According to the Office for National Statistics (ONS), the gender pay gap fell in 2020 – particularly in higher level roles such as managers, directors and senior officials.

The difference in pay for full-time male and female employees dropped to 7.4% (compared to 9% in 2019). But for those in senior roles, there was a bigger drop to 9.9% from 16.3%. This group includes office managers and supervisors, along with other higher level commercial roles.

This is clearly great news, but there is certainly much more work still to be done to secure equality in the UK’s workplaces.

Addressing the gender pay gap at your company

Currently, only companies with 250 or more staff are required by the UK Government to report their gender pay gap information. If your business has recently grown, you may be facing pay gap reporting issues for the first time.

Alternatively, you might be a smaller organisation which is not legally obligated to report, but which still has a strong commitment to eliminating differences in pay between your male and female employees. 

Whichever is the case, you might need a little help getting started. After all, this is a complex and challenging problem you’re trying to overcome.

Here are some key things to start thinking about, where you may be able to spot the signs of a gender pay gap problem:

  • Do male or female employees get ‘stuck’ at a particular level within your organisation? If women are more likely to be recruited into lower paid roles, and the proportion of women in senior roles is low – this is a clear sign of an issue. 
  • Starting salaries and bonuses which differ by gender. Take a closer look at the detail of the roles you’re advertising, and the typical gender of the employees who fill them within your company. Some research also shows that men tend to negotiate their pay more than women, so this could be affecting starting salaries.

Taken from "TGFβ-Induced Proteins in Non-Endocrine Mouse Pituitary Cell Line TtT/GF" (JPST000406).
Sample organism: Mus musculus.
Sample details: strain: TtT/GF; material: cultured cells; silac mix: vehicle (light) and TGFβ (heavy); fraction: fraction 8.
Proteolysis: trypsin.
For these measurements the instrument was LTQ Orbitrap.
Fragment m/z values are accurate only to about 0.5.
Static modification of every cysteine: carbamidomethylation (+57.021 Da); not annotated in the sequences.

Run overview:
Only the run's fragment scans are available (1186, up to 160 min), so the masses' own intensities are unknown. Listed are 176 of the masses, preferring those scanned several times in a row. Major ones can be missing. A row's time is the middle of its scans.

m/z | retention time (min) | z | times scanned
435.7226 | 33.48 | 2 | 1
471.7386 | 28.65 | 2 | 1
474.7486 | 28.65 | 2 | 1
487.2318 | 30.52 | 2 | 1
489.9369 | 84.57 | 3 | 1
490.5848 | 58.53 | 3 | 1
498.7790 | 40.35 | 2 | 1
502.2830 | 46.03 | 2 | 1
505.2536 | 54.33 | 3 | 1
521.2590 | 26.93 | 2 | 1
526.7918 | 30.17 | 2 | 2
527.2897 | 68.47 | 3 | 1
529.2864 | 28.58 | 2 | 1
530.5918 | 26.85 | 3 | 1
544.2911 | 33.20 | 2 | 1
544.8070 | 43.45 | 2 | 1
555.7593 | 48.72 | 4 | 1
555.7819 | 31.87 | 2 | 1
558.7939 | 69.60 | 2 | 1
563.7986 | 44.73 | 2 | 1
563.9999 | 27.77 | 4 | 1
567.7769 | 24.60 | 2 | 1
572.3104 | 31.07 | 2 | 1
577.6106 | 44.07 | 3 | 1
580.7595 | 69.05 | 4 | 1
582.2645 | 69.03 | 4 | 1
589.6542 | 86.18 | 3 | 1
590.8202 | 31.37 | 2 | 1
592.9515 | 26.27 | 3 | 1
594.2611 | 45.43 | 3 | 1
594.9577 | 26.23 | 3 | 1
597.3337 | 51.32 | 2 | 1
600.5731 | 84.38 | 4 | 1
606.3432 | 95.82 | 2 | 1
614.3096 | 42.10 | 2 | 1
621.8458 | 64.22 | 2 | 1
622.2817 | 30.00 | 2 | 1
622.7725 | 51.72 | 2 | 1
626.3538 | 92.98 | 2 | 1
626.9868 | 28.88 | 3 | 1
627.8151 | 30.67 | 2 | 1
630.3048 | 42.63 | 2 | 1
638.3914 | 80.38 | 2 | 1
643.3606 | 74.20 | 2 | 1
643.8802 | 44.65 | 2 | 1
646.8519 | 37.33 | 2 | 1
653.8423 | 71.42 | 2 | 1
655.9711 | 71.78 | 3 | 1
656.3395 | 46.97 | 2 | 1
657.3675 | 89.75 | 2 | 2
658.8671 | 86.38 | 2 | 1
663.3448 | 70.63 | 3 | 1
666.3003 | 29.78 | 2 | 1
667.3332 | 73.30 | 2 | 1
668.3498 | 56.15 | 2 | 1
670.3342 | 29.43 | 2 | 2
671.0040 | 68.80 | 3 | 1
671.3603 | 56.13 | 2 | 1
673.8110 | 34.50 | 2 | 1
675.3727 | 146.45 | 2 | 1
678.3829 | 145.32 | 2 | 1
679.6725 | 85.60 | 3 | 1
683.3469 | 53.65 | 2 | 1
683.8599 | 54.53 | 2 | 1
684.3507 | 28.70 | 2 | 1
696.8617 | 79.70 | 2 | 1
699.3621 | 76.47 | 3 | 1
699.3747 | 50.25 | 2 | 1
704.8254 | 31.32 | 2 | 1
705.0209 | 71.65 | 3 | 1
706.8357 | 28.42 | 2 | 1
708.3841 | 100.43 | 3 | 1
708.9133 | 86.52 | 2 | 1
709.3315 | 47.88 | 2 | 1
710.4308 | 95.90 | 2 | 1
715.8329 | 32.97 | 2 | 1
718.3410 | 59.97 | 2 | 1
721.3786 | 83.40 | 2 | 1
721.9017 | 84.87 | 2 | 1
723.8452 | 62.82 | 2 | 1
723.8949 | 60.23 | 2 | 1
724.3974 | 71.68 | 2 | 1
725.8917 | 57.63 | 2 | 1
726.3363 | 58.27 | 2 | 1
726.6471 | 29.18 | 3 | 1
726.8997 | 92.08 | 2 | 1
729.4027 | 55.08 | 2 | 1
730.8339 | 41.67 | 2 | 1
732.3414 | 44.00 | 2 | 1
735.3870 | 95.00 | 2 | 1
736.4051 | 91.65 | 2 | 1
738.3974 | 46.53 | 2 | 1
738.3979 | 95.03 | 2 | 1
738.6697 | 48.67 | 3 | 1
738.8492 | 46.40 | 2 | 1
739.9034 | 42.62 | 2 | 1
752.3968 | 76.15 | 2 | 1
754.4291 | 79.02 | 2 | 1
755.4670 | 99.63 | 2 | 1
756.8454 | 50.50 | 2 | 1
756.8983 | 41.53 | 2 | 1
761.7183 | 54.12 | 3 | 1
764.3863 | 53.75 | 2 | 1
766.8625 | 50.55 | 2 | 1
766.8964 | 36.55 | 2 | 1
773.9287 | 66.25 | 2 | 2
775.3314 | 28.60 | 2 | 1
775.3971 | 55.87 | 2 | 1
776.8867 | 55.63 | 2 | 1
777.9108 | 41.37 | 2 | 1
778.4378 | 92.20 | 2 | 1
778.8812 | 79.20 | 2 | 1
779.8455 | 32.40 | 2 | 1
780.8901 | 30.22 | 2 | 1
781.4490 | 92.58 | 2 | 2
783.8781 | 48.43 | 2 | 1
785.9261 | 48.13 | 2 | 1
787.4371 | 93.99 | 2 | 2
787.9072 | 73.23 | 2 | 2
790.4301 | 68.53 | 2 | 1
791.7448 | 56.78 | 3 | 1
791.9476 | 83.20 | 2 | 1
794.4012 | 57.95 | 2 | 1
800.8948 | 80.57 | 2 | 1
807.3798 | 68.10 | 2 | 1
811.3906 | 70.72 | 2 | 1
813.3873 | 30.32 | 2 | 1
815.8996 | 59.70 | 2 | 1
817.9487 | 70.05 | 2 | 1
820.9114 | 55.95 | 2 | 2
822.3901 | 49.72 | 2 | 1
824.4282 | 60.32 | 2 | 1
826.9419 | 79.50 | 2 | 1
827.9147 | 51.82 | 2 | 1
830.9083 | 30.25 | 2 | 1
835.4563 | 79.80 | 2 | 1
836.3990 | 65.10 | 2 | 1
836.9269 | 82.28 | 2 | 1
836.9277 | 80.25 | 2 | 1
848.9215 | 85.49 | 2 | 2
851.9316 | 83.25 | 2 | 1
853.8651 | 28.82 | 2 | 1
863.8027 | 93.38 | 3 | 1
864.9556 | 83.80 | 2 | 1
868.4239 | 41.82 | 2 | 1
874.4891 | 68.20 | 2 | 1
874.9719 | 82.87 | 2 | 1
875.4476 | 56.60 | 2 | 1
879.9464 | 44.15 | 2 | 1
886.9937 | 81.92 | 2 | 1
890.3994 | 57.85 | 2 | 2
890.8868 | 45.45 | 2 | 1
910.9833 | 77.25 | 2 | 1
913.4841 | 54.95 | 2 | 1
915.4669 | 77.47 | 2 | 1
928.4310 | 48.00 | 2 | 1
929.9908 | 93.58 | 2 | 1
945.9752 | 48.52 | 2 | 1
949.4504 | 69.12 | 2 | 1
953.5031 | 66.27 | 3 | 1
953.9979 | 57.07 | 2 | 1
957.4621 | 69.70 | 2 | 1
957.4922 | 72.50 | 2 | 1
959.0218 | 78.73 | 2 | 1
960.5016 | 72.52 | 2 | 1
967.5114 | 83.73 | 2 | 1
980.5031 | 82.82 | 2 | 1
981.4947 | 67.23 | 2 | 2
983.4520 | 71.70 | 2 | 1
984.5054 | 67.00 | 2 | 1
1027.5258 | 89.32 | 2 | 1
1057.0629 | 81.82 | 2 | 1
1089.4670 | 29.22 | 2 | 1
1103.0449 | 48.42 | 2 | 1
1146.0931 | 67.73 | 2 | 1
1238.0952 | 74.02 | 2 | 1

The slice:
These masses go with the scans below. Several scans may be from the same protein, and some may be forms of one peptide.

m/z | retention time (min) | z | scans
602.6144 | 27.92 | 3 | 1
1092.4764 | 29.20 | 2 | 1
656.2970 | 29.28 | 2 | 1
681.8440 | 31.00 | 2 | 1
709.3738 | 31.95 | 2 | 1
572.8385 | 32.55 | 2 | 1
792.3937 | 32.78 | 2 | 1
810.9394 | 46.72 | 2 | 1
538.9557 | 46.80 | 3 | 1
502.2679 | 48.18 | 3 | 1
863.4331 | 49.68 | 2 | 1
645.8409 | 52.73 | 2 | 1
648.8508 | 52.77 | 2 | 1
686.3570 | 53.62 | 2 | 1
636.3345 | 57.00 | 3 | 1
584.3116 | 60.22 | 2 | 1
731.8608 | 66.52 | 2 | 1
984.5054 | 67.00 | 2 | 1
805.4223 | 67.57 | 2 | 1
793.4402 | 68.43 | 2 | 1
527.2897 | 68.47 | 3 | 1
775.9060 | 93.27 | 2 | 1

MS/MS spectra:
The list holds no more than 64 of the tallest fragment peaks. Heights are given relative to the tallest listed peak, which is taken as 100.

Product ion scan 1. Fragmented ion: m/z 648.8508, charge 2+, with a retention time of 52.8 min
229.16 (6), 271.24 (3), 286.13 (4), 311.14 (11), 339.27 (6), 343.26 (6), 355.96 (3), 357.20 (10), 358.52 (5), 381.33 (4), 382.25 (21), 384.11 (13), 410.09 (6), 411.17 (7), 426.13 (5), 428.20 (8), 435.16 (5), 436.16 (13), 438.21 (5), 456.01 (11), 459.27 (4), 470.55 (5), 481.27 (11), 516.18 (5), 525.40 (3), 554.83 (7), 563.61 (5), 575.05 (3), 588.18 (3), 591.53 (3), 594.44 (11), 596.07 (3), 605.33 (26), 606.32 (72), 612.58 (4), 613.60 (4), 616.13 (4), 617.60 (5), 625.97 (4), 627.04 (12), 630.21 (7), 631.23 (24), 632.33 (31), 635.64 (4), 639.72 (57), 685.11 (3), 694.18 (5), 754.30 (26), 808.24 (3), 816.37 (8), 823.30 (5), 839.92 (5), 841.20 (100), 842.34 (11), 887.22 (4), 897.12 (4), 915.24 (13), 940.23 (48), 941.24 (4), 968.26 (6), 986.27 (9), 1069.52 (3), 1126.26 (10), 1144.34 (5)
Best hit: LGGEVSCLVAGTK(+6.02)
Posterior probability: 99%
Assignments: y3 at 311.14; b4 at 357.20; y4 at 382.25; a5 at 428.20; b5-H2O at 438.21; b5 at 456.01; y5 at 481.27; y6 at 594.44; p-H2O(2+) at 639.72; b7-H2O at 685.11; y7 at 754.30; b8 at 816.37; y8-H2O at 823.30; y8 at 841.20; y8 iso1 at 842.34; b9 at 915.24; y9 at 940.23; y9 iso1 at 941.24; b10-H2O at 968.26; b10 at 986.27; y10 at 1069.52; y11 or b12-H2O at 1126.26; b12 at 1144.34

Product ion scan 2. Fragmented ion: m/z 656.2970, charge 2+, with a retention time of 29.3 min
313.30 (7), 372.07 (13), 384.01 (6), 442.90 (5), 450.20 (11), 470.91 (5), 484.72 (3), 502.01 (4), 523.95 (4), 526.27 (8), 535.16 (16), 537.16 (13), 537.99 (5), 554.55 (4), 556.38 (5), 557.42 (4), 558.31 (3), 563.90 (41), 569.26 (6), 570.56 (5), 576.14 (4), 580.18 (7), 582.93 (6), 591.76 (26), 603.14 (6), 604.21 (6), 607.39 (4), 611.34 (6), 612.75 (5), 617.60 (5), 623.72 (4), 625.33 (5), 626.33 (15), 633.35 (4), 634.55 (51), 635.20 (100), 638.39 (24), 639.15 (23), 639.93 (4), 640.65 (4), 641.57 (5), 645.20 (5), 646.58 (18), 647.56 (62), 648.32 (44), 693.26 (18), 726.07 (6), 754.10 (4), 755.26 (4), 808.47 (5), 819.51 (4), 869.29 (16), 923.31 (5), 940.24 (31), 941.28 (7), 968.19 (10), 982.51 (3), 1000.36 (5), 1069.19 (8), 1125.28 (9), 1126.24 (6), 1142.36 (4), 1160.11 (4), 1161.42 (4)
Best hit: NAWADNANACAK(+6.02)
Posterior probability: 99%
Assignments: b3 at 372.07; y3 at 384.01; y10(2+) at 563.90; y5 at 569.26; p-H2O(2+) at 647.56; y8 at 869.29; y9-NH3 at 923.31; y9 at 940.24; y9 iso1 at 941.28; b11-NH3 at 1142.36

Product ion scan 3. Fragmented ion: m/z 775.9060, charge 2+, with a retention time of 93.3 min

• What salary do men and women leave your company at? This is a good indication of the progression opportunities (or lack of) within your organisation.
  • Progression opportunities and support for part-time employees. Women are more likely than men to work part-time, often due to caring responsibilities. Another thing to look at is how your company supports both men and women to take on caring responsibilities.
  • Gender imbalance in promotions – are more men than women being promoted? Is there equality in the salary increases for promoted male and female employees?

How to start closing the gap

Addressing gender pay gap issues won’t happen overnight. The first and most crucial step is to identify inequalities, then you can implement a plan to begin closing the gap.

This could include evidence-backed measures such as using skill-based assessment tasks and structured interviews when recruiting, and including multiple women in shortlists for promotion. Transparency around pay, promotion and reward can help to reduce pay inequalities, as can appointing diversity task forces to keep an eye on talent management processes.

Need help developing a diverse hiring strategy? First 4 Recruitment is the perfect choice, as we’re committed to playing our part in closing the gender pay gap in the commercial sector. Get in touch for a tailored recruitment plan that meets your goals.  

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